[Who knew the 10th amendment to the US Constitution would create the state-by-state patchwork quilt of driving laws we've got? Well, the founders did — despite their lack of cars. Fear not, interstate drivers, we here at Jalopnik have sorted through the red tape to bring you detailed guides to driving rules; everything from teenage driving, cell phone use, open containers, dehorsing and lemon laws. These are the Rules of the Road.] Previously, we provided a list of the maximum speed limit laws by state. This let you know where it would be possible to drive legally more than 70 mph on a two-lane road (thank you Texas Legislature). This week, we focus on actual enforcement by looking at how often states ticket their speeding citizens and how much those tickets may cost.
Unlike certain laws, such as cell phone usage or seat belt infractions, speeding laws are almost universally primary. That means that you don't have to be breaking another law to get a ticket, though if you do break the law you could be looking at additional fines if you're breaking other laws.
The map above shows the volume of tickets issued by state patrols (in most cases) for speeding infractions. This is the total volume, so total population of drivers is not factored into the map. There are a few states that also did not participate in the Governor's Highway Safety Association report. California, Texas and the District of Columbia were the major ticket issuers by total number in 2003, but the District of Columbia, Wyoming and Vermont were the highest per capita issuers of tickets. Here were the top ten per capita ticket issuers:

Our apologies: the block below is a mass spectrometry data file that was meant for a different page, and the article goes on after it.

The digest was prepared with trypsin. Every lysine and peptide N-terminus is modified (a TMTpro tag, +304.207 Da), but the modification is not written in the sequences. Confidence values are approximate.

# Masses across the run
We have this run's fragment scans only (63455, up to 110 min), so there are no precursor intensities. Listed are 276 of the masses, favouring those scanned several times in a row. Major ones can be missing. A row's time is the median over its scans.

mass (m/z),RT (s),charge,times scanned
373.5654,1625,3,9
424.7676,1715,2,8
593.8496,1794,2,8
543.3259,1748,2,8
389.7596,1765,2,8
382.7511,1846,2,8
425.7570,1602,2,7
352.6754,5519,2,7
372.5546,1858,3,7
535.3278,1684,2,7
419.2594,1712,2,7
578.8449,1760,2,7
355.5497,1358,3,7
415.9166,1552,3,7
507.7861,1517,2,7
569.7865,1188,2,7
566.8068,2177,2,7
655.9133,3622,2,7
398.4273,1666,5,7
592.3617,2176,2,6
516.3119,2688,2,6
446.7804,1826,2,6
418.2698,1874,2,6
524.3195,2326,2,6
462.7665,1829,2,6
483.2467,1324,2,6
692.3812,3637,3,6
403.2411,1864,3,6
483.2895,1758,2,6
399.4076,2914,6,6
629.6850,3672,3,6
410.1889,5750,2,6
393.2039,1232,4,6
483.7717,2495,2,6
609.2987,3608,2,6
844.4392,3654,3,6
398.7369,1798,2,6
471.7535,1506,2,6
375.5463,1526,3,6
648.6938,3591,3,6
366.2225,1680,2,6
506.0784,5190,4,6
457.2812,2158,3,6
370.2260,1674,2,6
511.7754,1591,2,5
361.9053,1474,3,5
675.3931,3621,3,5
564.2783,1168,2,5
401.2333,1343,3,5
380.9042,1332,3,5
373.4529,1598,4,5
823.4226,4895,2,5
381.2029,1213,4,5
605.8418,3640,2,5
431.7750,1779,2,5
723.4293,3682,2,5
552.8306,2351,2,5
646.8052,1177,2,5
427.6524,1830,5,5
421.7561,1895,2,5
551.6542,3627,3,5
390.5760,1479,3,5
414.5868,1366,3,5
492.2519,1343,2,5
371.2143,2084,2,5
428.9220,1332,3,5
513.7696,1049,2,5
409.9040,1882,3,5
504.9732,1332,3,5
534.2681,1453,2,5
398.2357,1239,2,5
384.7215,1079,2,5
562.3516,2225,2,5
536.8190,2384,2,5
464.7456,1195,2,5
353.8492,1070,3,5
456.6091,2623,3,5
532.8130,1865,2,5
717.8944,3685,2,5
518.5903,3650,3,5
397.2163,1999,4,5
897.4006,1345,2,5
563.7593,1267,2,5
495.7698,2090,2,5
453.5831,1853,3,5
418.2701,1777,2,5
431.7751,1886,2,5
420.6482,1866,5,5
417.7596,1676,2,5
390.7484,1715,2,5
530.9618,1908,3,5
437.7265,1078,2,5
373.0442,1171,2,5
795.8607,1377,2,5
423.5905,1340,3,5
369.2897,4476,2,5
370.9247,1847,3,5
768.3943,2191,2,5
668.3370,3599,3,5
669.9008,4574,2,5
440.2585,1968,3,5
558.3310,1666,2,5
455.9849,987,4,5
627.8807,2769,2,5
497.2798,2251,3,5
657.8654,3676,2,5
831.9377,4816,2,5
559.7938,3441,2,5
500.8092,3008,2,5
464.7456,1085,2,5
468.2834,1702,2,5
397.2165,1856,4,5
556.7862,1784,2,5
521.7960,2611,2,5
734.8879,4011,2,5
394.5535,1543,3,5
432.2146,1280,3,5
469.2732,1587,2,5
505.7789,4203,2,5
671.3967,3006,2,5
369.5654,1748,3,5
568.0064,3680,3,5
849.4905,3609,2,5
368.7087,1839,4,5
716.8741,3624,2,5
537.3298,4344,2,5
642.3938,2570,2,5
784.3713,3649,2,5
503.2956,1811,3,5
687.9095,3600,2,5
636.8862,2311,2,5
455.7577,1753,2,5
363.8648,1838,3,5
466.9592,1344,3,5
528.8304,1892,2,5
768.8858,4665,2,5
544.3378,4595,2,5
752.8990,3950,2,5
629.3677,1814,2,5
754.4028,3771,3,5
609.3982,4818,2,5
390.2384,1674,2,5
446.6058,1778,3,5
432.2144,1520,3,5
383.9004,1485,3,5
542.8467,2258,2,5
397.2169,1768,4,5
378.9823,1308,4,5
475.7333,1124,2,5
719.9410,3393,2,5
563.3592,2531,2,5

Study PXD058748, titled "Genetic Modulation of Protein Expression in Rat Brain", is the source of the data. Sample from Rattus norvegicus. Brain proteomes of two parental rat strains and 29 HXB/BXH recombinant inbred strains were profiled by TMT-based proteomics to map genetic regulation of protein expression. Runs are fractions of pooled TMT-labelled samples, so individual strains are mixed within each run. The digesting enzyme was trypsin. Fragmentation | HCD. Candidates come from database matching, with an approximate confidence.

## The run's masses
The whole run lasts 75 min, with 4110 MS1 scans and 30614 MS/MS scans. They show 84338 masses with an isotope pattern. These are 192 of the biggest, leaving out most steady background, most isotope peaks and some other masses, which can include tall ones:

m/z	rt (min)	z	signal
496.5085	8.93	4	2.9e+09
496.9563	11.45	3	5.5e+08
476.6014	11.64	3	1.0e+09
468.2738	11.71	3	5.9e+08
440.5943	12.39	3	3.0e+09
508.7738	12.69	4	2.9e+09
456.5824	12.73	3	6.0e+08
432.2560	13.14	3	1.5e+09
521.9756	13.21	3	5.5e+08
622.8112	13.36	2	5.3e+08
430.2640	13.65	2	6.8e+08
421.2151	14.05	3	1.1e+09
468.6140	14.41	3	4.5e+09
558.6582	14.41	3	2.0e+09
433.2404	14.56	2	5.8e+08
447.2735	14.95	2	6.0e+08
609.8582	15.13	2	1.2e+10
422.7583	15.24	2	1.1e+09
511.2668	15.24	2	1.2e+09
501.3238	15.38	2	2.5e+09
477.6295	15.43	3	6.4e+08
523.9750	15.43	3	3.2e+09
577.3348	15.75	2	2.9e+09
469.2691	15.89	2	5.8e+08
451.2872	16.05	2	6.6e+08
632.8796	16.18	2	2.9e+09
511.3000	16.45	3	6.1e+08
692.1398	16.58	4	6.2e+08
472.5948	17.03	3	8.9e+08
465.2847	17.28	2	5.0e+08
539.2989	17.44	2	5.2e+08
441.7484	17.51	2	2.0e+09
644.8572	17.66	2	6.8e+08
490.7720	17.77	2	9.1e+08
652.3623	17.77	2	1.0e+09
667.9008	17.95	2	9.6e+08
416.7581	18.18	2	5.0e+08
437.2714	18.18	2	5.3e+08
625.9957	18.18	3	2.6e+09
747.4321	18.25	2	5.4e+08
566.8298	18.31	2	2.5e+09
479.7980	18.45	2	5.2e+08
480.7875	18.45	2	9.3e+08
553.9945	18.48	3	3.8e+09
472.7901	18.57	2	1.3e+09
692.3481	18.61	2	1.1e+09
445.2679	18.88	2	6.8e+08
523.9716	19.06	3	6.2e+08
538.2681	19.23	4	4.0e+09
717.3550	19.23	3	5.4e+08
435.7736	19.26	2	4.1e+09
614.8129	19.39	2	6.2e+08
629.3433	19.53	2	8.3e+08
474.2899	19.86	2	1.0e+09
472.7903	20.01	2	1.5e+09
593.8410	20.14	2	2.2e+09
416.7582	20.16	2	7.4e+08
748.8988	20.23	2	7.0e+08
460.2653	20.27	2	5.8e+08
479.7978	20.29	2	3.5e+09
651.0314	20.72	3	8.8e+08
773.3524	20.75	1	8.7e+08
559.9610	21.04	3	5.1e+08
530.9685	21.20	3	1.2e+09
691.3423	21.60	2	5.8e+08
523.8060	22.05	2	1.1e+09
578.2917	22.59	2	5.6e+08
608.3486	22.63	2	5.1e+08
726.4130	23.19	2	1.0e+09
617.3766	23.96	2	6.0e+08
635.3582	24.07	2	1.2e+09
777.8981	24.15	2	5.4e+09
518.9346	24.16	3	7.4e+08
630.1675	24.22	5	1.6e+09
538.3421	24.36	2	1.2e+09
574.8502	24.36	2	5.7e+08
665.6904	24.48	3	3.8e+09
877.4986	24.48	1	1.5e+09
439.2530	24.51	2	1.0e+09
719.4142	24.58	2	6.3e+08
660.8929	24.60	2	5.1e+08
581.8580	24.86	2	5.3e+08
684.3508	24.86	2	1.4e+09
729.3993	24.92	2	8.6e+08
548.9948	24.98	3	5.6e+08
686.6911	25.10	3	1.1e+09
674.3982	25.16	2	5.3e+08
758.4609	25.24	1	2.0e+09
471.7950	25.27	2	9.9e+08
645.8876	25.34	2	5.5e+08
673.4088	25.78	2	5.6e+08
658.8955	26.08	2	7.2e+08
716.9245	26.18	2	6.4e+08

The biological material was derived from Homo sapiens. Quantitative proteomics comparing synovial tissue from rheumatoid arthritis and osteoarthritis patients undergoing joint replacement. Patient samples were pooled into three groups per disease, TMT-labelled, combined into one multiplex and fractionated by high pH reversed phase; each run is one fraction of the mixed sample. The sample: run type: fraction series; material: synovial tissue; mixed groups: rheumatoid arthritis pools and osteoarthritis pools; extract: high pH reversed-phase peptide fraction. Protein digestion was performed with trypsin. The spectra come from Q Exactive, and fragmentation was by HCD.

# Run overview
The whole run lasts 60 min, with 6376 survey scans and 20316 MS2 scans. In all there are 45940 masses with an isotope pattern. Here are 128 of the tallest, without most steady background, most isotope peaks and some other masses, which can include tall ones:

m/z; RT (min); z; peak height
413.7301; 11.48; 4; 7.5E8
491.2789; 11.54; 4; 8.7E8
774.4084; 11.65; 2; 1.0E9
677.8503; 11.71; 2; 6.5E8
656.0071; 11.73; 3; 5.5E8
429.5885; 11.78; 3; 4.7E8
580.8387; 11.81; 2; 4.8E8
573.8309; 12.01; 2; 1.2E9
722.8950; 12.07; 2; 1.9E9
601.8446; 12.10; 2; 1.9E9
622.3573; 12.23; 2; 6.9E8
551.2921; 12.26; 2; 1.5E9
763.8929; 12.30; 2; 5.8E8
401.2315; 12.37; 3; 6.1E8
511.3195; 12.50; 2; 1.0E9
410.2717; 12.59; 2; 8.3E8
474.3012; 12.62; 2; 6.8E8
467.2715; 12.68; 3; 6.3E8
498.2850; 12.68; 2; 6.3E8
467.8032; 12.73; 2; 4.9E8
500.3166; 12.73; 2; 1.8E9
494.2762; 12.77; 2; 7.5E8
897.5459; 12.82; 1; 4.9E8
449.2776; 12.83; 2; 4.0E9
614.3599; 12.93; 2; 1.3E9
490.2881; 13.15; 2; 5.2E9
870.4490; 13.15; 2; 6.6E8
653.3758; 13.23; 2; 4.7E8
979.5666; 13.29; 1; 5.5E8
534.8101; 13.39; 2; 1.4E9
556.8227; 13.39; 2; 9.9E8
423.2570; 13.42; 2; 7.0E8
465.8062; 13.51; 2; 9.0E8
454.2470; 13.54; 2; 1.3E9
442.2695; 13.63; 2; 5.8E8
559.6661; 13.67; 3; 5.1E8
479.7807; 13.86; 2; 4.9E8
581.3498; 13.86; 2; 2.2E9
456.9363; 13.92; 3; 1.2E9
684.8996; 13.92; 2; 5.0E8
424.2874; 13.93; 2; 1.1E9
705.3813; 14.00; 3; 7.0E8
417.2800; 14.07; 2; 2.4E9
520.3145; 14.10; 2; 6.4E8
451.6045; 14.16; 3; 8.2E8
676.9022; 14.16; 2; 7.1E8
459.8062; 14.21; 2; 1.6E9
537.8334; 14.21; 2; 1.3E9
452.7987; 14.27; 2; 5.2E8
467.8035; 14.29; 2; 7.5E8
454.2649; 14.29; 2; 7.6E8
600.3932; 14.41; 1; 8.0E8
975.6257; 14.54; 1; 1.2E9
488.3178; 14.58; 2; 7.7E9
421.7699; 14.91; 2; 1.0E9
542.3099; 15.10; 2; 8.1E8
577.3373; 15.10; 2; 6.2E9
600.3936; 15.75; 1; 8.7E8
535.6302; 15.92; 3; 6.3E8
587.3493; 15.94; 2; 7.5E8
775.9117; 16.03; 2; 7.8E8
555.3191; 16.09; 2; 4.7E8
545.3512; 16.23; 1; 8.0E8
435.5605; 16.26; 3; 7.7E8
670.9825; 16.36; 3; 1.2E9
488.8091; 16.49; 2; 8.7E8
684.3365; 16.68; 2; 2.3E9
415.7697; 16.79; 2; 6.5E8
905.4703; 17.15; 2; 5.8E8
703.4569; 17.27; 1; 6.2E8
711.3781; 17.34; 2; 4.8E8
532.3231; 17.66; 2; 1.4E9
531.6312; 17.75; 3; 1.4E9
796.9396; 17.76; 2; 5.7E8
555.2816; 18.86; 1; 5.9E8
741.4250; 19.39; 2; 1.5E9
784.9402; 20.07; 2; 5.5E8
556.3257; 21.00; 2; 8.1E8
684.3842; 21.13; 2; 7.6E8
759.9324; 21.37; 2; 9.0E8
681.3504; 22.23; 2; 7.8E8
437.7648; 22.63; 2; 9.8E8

Washington D.C.: 553,523 residents with 434,301 tickets = 78.5% of the population
Wyoming: 506,529 residents with 46,366 tickets = 9.2% of the population
Vermont: 621,394 residents with 52,269 tickets = 8.4% of the population
North Dakota: 634,366 residents with 45,510 tickets = 7.2% of the population
Mississippi: 2,902,966 residents with 197,434 tickets = 6.8% of the population
Maryland: 5,558,058 residents with 349,921 tickets = 6.3% of the population
New Mexico: 1,903,289 residents with 117,303 = 6.2% of the population
South Carolina 4,198,068 residents with 228,363 tickets = 5.4% of the population
Delaware: 830,364 residents with 44,551 tickets = 5.4% of the population
Massachusetts 6,416,505 residents with 337,103 tickets = 5.3% of the population
Highest Speeding Fines
As speeding is a state crime, it's up to the states to determine how much of a penalty can be levied for a first time offense (additional offenses can cause higher penalties, as well speeding in areas such as construction or school zones). The most expensive maximum fine is Virginia, with a first time offense of $1,500.
Here were the top ten most expensive fines in 2007:
New Hampshire: $1,000
North Carolina: $1,000
While you may think these penalties are a bit steep, we'd point out that in Finland speeding tickets are proportional to income and a director at Nokia was slapped with a more than $100,000 fine for going 16 miles over the speed limit.